Communication!  In all forms!  Reaching out to people, via FB, the blog, a text message or Skype, makes me feel connected.

Reading. Getting lost in a good book (I mostly read in English lately) can help me forget about my problems for a while and fall asleep faster. Reading a fun botanical mystery my mom sent me now, The Water Lily Cross.


Nature. Like Holly, I love enjoying the simple pleasures of hikes and just listening to the wind in the trees.  Or a lovely blue sky.



What do you find comfort in?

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Thursday, August 7, 2014

A Vacation State of Mind

I put the start of a sentence on Facebook (yeah, I know, I am still battling that addiction) and asked friends to complete it:

"August is..."

Most people said "hot", which is not the case in my current location, where we barely ever hit 85°F.  Others talked about back to school.  But for most French residents, it's still about vacation or at least a slower pace of life due to all the other folks being away. 

You almost have to experience it to believe it. That eeriness when you drive to work and feel like you're practically the only person on the road.  How places like supermarkets and intersections just seem quieter.  The next two weeks there will only be two instead of five teachers at my company.  That's gonna be super quiet...

But that's ok, because I like having August to myself.  I feel like I'm still on vacation and can get some home projects done when I'm not actually working.

Besides, I did have a nice longish week in the mountains in July.  It's funny how when I told my family in the US I'd be gone a week, they said, "Wow, a whole week!" while most French people said, "Oh, just a week?"  I even took to replying that I'd be gone "une petite semaine" ("a little week") to French people, but would sometimes hastily add that I also had the last week of August (since Juliette's daycare is inexplicably closed that week).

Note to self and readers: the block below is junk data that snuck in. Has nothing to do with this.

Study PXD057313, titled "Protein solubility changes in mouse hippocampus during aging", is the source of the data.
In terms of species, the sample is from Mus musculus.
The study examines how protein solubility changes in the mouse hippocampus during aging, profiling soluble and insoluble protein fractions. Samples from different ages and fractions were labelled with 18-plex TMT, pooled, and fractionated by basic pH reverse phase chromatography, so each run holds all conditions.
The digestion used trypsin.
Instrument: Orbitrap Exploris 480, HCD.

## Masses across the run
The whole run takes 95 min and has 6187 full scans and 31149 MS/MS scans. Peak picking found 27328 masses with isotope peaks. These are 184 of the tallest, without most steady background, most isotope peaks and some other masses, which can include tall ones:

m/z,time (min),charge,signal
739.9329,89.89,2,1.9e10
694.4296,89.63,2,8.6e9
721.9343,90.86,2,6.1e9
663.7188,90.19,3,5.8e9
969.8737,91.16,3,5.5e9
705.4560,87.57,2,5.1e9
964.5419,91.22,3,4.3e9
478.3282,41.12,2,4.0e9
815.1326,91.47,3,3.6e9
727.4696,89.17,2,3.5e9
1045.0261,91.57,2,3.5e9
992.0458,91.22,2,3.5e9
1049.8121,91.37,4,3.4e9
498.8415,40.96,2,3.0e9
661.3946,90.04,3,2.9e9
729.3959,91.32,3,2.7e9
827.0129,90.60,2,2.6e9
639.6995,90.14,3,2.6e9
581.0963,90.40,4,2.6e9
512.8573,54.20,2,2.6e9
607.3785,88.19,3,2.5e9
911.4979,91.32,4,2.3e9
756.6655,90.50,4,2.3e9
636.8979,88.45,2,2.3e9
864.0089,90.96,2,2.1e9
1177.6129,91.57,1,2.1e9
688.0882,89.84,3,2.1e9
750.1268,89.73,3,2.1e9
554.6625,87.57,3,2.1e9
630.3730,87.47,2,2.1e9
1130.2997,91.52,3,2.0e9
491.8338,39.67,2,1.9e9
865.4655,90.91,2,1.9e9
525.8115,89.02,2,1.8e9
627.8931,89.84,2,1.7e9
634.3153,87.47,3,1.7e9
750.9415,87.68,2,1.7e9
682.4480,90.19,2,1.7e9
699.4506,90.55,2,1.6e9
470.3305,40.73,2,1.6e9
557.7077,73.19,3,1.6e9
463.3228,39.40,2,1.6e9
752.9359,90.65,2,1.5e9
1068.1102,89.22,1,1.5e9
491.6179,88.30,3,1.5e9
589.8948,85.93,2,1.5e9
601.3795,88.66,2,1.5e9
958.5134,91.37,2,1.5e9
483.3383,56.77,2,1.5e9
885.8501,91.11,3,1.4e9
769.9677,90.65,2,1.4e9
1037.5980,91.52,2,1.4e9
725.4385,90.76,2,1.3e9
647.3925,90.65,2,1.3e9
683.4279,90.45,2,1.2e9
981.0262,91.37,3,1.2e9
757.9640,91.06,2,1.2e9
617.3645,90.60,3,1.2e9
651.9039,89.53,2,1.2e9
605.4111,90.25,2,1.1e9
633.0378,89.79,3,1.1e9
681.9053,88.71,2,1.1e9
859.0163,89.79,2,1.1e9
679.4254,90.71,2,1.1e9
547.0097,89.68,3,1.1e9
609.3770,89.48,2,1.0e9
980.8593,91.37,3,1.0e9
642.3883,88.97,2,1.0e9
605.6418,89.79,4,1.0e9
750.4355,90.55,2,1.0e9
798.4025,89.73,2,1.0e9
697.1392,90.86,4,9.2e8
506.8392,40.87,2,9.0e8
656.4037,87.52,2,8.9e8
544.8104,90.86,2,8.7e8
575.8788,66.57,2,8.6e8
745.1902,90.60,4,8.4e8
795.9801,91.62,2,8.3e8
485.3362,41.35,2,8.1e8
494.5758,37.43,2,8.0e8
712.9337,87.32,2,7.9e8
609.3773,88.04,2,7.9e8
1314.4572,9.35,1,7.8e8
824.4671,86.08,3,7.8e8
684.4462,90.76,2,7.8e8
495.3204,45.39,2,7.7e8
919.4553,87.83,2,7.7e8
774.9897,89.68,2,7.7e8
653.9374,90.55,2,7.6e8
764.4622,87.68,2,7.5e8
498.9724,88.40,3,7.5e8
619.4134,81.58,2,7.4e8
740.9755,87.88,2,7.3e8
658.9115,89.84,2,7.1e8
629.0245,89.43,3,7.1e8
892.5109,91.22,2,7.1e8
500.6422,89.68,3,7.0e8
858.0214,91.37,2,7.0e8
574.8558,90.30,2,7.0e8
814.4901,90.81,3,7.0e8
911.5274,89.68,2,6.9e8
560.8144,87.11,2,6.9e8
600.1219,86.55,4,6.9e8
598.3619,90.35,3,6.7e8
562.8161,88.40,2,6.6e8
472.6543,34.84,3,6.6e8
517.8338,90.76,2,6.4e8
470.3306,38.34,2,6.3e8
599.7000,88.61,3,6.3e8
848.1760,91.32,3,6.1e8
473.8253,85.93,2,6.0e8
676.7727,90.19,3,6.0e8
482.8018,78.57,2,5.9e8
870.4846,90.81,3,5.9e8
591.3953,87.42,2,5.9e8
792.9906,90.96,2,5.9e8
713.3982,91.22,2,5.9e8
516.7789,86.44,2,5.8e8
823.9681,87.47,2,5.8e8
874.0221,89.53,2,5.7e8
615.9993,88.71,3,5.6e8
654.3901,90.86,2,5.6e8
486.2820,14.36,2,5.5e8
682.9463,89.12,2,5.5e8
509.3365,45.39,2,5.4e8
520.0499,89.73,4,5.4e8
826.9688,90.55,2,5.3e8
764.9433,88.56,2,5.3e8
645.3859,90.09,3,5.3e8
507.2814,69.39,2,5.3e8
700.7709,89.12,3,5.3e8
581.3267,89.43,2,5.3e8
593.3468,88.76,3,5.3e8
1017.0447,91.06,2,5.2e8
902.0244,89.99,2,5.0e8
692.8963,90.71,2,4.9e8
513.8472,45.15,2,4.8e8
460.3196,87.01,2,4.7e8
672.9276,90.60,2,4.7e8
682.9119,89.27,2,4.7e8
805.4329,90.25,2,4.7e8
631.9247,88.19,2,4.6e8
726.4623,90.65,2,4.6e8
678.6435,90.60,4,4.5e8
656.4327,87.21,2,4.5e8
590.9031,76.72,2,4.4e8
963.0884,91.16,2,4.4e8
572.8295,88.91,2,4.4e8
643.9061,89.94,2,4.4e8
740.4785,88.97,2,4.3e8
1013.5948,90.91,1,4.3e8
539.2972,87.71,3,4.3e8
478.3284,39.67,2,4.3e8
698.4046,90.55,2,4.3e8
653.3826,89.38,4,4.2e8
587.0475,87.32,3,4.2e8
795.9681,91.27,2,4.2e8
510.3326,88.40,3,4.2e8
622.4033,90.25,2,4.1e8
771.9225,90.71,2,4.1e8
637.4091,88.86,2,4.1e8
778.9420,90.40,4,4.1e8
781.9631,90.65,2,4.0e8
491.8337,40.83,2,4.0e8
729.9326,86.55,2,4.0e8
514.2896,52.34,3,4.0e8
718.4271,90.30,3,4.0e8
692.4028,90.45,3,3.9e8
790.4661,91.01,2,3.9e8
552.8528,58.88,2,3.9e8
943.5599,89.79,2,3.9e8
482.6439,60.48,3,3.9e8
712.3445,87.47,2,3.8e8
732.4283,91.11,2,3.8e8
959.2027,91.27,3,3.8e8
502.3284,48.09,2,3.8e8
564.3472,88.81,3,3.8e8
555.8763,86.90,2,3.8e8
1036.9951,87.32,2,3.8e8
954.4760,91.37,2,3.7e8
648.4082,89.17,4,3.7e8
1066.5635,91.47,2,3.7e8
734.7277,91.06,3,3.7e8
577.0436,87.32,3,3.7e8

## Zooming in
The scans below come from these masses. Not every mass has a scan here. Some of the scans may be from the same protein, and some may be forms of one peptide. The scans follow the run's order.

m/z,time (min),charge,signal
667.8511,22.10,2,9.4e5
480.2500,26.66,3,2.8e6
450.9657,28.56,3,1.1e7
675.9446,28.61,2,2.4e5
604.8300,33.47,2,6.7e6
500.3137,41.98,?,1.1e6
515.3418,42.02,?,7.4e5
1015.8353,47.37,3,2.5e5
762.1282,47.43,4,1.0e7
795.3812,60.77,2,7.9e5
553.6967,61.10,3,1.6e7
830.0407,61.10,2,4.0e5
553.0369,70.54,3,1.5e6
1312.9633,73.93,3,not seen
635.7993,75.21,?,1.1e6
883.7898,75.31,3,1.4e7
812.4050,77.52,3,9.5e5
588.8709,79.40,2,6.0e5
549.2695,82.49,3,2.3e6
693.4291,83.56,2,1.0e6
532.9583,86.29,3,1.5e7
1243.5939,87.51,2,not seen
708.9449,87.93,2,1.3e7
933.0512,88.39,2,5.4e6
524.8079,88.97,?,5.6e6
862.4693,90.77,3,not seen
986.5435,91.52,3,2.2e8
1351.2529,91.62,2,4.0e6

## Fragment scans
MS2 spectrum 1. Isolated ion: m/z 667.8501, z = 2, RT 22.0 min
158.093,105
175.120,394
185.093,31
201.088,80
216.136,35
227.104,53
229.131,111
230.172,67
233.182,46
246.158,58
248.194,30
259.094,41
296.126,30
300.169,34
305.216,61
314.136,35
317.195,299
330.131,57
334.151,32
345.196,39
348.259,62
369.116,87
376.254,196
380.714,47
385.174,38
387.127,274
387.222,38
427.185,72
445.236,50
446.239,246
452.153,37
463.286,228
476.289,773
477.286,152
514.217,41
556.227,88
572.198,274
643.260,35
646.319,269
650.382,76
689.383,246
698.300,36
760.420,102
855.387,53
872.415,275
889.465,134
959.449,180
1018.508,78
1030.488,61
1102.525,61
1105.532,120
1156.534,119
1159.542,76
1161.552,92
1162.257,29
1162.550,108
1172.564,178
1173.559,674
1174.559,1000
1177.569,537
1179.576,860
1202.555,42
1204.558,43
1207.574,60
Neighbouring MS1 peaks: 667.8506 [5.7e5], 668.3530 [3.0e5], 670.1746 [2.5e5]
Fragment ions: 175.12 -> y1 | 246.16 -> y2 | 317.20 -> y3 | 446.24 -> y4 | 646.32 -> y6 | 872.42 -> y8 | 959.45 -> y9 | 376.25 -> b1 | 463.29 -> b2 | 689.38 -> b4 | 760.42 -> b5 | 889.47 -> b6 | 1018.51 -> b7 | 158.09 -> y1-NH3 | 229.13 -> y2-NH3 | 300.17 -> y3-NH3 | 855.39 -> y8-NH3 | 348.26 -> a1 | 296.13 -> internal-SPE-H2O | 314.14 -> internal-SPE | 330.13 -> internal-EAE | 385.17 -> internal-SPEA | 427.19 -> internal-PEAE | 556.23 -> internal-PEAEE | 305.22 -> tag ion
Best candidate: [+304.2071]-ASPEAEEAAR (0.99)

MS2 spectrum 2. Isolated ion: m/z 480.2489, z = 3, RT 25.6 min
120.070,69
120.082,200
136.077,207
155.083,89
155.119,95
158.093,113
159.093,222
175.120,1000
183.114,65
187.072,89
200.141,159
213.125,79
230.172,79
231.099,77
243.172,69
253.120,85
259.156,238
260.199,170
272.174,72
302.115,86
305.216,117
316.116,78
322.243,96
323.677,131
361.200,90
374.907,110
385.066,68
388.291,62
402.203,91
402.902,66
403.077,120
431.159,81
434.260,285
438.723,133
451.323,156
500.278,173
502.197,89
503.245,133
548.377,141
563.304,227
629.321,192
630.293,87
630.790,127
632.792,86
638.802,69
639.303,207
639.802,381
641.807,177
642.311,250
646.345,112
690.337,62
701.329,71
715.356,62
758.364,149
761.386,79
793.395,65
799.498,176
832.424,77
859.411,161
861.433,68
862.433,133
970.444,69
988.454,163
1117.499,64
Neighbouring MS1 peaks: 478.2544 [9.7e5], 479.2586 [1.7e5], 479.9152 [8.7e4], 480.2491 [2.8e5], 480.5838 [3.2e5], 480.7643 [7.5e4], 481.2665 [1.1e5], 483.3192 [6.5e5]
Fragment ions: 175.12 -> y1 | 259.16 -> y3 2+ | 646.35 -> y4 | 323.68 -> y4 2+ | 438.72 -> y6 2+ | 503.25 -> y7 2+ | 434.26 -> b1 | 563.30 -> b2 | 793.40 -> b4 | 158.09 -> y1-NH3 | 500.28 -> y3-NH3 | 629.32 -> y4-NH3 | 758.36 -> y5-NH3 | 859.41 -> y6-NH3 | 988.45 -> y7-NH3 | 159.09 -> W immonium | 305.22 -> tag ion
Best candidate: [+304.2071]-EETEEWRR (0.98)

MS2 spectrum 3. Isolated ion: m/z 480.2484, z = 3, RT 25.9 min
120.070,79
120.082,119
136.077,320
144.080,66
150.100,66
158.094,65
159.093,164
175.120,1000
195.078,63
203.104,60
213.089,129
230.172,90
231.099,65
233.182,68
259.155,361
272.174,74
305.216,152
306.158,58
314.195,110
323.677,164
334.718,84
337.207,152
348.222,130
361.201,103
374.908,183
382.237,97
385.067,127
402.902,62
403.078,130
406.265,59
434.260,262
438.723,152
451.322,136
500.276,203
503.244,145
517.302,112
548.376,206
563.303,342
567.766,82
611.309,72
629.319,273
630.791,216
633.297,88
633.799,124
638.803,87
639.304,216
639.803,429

Ah, French people bask in their five weeks off and can't conceive of having less.  Americans can't conceive of five luxurious weeks and make the most of their two to three weeks. 

That must be why the French have truly got vacationing down to an art.  Packing up a million household items if they're going camping, leaving at midnight sometimes to avoid traffic and heat, carting three-month olds anywhere including in high altitude. 

I, however, was not born with vacationing in my genes.  And though my adopted country is rubbing off on me in the strangest of ways, I don't know that I am totally at ease during my vacation.  Like one of my favorite authors, Sally Vickers, says in several of her books, life is lived forwards but often enjoyed and understood backwards.  Vacations seem to be the same.  Try as I might to truly appreciate the moment, it seems I reminisce the week after and kick myself for not enjoying it even more.  During the vacation I let little things get to me: hubby's grumpiness or Juliette's whines.  Afterwards, I don't totally forget it, but my mind goes back to the misty walk on a hillcrest or the soothing green of the conifers surrounding our vacation village.

Maybe like this picture, strangely fuzzy from the misty weather, vacation memories become mottled, hazed over with what we want to remember. 


At any rate I am thankful to have had the opportunity to get away and see some beautiful landscapes, a big breath of fresh air in more ways than one.